Celera, Rhone-Poulenc join to hunt for disease-gene links

Rockville subsidiary of PE Corp. signs its first service contract

July 14, 1999|By Kristine Henry | Kristine Henry,SUN STAFF

Celera Genomics Group, the Rockville unit of PE Corp. that hopes to create the first complete database of the human genome, said yesterday that it has signed a three-year gene-discovery contract with French pharmaceutical giant Rhone-Poulenc Rorer, a subsidiary of Rhone-Poulenc SA.

Under the agreement, Celera will use its technology to study disease models provided by Rhone to identify which genes are associated with a particular disease. For example, Rhone might provide diseased animals to Celera, which in turn would use its technologies to compare them with normal animals to identify which genes have changed.

The diseases that will be targeted include asthma, cancer and cardiovascular disorders.

The contract is the first one Celera has announced that involves its service sector; in previous deals, companies purchased access to Celera's genomic database.

Financial terms of the agreement were not disclosed, but Celera will receive an upfront fee, milestone payments and royalties from any drugs that go to market as a result of the company's research. Shares of PE Corp.-Celera rose $2.625 yesterday to close at $23.1875.

"It's somewhat of a new business platform, and I do think that databases will be the primary driver of value, but if they want to branch out and make money, I guess that's all the better for them," said Eric Schmidt, an analyst at SG Cowen & Co. in New York, who rates the company's shares a buy. "I think they're starting everything on the right foot. They have the resources, personnel and technology to be the No. 1 genomic company."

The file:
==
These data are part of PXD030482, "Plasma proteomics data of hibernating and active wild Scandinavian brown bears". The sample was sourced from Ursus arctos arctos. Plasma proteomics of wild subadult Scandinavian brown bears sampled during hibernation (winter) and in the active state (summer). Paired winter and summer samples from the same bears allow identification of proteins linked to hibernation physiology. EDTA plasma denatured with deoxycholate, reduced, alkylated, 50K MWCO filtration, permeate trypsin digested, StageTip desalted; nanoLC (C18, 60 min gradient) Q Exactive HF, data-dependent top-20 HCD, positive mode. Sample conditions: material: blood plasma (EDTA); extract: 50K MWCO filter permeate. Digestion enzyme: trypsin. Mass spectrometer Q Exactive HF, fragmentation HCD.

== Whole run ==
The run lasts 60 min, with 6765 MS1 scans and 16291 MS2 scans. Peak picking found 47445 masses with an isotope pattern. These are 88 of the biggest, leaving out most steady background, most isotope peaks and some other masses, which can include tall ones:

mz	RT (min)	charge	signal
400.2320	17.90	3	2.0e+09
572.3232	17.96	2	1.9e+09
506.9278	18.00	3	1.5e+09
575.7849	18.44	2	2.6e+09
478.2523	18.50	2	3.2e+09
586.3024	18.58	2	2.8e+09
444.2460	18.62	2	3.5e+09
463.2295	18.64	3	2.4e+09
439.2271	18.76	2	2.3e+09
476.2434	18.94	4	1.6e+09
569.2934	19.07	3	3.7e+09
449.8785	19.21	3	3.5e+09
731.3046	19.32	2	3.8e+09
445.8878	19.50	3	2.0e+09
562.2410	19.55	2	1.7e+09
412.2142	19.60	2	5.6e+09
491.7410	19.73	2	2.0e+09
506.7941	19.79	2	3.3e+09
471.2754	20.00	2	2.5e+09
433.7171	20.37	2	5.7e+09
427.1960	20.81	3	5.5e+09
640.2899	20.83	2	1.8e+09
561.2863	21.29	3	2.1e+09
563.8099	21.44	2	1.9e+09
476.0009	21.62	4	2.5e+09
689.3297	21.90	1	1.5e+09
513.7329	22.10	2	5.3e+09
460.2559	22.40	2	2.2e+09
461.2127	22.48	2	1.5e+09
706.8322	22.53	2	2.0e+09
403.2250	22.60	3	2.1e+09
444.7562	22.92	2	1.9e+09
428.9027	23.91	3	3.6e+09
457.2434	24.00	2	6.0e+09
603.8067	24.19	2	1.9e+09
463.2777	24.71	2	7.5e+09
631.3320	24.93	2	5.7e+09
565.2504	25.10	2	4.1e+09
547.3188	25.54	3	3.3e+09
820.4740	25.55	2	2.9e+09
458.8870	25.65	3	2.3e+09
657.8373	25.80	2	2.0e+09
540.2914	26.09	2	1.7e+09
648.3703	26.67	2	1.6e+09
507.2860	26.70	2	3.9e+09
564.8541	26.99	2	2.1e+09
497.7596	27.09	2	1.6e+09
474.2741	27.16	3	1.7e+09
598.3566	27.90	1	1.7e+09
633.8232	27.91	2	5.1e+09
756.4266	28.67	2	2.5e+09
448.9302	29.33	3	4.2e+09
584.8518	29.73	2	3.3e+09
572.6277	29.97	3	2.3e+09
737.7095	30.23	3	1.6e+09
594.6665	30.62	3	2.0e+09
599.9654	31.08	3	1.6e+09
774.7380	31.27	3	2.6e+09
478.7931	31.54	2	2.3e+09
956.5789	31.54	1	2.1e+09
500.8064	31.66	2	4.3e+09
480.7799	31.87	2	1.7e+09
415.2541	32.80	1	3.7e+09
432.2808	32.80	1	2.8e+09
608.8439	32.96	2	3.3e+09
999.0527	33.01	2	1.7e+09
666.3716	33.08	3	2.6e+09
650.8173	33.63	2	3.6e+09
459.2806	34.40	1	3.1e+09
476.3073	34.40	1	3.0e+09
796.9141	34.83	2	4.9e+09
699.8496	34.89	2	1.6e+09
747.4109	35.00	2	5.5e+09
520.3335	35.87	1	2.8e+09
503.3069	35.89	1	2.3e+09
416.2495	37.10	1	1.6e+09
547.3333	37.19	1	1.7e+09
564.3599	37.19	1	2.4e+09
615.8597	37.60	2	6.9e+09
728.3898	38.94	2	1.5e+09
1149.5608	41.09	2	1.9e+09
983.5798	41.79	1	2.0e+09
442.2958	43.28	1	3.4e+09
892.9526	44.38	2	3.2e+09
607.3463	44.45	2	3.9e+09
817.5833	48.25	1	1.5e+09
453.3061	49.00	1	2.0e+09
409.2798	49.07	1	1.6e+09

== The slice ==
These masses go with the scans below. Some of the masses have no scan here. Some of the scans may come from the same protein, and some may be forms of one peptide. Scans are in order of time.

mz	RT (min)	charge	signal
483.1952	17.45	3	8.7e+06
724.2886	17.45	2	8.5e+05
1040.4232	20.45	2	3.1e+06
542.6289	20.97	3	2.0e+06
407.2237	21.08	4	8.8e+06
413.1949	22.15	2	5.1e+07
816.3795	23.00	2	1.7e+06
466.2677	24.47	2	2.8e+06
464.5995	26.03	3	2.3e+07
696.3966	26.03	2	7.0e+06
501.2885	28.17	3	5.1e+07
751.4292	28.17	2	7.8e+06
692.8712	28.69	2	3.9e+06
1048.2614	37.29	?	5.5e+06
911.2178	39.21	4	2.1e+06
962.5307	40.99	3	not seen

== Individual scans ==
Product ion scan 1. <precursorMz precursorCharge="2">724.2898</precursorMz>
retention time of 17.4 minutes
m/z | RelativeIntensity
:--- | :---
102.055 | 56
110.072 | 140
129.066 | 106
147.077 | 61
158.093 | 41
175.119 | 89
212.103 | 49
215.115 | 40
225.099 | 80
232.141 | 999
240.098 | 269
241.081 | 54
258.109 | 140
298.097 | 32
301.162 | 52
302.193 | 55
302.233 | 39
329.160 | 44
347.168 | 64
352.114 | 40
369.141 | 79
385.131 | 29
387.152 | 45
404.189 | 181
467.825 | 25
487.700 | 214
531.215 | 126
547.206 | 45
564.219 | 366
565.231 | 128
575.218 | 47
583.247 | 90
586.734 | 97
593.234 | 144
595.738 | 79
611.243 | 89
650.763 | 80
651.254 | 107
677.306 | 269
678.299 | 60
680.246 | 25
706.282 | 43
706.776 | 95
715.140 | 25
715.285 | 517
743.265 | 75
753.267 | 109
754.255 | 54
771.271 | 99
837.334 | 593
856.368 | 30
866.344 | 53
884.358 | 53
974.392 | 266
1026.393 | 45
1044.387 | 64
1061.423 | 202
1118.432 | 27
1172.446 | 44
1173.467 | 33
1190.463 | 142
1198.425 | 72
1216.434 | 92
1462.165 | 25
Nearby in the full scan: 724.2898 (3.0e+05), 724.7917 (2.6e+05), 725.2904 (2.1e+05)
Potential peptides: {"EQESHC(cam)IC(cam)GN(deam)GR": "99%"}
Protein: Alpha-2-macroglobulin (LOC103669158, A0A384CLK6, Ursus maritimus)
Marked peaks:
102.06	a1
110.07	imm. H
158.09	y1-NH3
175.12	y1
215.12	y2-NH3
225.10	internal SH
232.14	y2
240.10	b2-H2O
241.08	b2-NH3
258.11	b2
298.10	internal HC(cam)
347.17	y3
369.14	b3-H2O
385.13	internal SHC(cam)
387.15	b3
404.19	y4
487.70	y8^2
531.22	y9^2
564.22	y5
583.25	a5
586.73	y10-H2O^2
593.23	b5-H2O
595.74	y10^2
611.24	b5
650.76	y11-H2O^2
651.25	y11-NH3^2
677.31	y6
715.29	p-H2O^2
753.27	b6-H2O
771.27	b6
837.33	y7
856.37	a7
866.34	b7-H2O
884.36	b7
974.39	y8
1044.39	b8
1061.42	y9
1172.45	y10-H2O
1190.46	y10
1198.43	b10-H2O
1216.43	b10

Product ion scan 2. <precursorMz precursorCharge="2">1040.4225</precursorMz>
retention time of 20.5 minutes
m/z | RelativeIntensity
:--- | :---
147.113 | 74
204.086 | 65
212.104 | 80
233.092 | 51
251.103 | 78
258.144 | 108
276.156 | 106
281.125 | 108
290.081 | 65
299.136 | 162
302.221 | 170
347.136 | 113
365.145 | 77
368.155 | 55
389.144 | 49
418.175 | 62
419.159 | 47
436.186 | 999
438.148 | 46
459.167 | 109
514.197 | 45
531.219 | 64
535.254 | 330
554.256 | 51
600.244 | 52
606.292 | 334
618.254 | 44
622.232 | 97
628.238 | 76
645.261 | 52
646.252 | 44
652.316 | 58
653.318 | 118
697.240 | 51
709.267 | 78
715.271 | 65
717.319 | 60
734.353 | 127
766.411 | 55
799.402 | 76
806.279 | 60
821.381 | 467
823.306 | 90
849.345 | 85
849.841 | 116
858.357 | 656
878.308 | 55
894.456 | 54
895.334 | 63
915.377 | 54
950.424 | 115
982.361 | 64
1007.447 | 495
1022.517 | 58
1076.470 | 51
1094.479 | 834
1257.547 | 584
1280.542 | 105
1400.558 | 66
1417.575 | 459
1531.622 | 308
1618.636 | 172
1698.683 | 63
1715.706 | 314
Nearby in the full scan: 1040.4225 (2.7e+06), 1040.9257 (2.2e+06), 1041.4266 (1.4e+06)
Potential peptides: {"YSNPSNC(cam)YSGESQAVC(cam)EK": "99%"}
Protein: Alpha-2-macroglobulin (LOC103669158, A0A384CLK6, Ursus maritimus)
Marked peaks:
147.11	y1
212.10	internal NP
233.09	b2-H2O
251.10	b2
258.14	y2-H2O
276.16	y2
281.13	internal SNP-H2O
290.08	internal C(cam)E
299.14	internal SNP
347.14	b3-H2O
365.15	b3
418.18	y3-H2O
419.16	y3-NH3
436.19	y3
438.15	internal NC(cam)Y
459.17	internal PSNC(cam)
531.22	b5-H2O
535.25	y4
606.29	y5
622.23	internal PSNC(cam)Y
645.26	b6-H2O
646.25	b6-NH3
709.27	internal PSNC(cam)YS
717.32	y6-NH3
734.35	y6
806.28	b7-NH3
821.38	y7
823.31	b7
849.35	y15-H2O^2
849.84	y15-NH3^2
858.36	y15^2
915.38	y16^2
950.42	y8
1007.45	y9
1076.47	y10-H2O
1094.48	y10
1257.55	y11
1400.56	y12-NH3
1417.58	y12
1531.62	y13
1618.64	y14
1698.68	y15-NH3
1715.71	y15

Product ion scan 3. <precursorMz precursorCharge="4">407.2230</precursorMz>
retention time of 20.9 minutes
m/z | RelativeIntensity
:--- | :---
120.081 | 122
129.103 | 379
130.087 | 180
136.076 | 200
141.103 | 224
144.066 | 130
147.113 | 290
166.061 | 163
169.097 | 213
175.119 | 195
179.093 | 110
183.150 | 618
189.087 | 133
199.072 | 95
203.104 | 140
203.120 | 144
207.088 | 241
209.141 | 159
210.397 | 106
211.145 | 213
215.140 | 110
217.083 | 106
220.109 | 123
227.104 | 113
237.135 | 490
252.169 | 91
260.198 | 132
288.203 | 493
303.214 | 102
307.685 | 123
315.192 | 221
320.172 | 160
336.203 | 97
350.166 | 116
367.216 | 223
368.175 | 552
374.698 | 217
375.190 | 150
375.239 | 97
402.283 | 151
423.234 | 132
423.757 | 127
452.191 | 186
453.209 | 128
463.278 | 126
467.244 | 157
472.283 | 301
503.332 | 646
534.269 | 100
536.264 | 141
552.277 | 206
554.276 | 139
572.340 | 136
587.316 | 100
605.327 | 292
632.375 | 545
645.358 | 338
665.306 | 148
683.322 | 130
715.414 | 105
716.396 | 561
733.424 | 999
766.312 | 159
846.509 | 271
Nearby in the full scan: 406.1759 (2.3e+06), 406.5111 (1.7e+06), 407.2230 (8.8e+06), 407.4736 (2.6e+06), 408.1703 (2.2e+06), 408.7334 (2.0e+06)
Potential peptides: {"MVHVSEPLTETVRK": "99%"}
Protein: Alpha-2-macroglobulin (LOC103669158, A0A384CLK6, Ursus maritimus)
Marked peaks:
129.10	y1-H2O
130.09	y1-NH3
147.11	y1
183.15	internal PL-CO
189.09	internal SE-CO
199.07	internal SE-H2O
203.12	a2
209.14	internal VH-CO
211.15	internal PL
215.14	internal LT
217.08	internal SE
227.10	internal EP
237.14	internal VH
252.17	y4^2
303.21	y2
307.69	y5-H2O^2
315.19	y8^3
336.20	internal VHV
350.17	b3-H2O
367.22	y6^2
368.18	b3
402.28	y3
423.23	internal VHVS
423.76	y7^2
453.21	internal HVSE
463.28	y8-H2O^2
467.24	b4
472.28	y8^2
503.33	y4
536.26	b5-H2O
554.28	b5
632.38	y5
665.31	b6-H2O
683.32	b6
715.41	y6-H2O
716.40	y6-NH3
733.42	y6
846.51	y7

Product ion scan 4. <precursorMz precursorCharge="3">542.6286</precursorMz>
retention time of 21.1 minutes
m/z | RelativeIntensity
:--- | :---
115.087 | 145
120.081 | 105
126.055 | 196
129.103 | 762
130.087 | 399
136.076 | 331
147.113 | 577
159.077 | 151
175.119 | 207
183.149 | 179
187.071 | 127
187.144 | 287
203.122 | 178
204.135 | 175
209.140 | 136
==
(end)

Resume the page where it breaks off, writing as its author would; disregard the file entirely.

Schmidt expects Celera, which went public in April, to have large operating losses for at least three years, with a net loss of $43 million in fiscal 1999, which ended July 2. Profitability is expected in 2002 or 2003, Schmidt said.

"Announcements like the one today are important because people want to see all the dominoes fall into place before they will buy into the fact that everyone is going to buy into this company," Schmidt said.

Celera was started by genomics pioneer J. Craig Venter, former president and chief scientific officer of the nonprofit Institute for Genomic Research in Rockville, and PE Corp. of Norwalk, Conn., to create a blueprint of human DNA by 2001. Venter, Celera's president, now chairs the institute's board of trustees.

The agreement with Rhone "underscores the critical role genomics plays in today's drug discovery and development process," he said. "And it demonstrates Celera's commitment to providing high-quality, high-value genomics information and services to enhance pharmaceutical, medical and agricultural research and development."

Pub Date: 7/14/99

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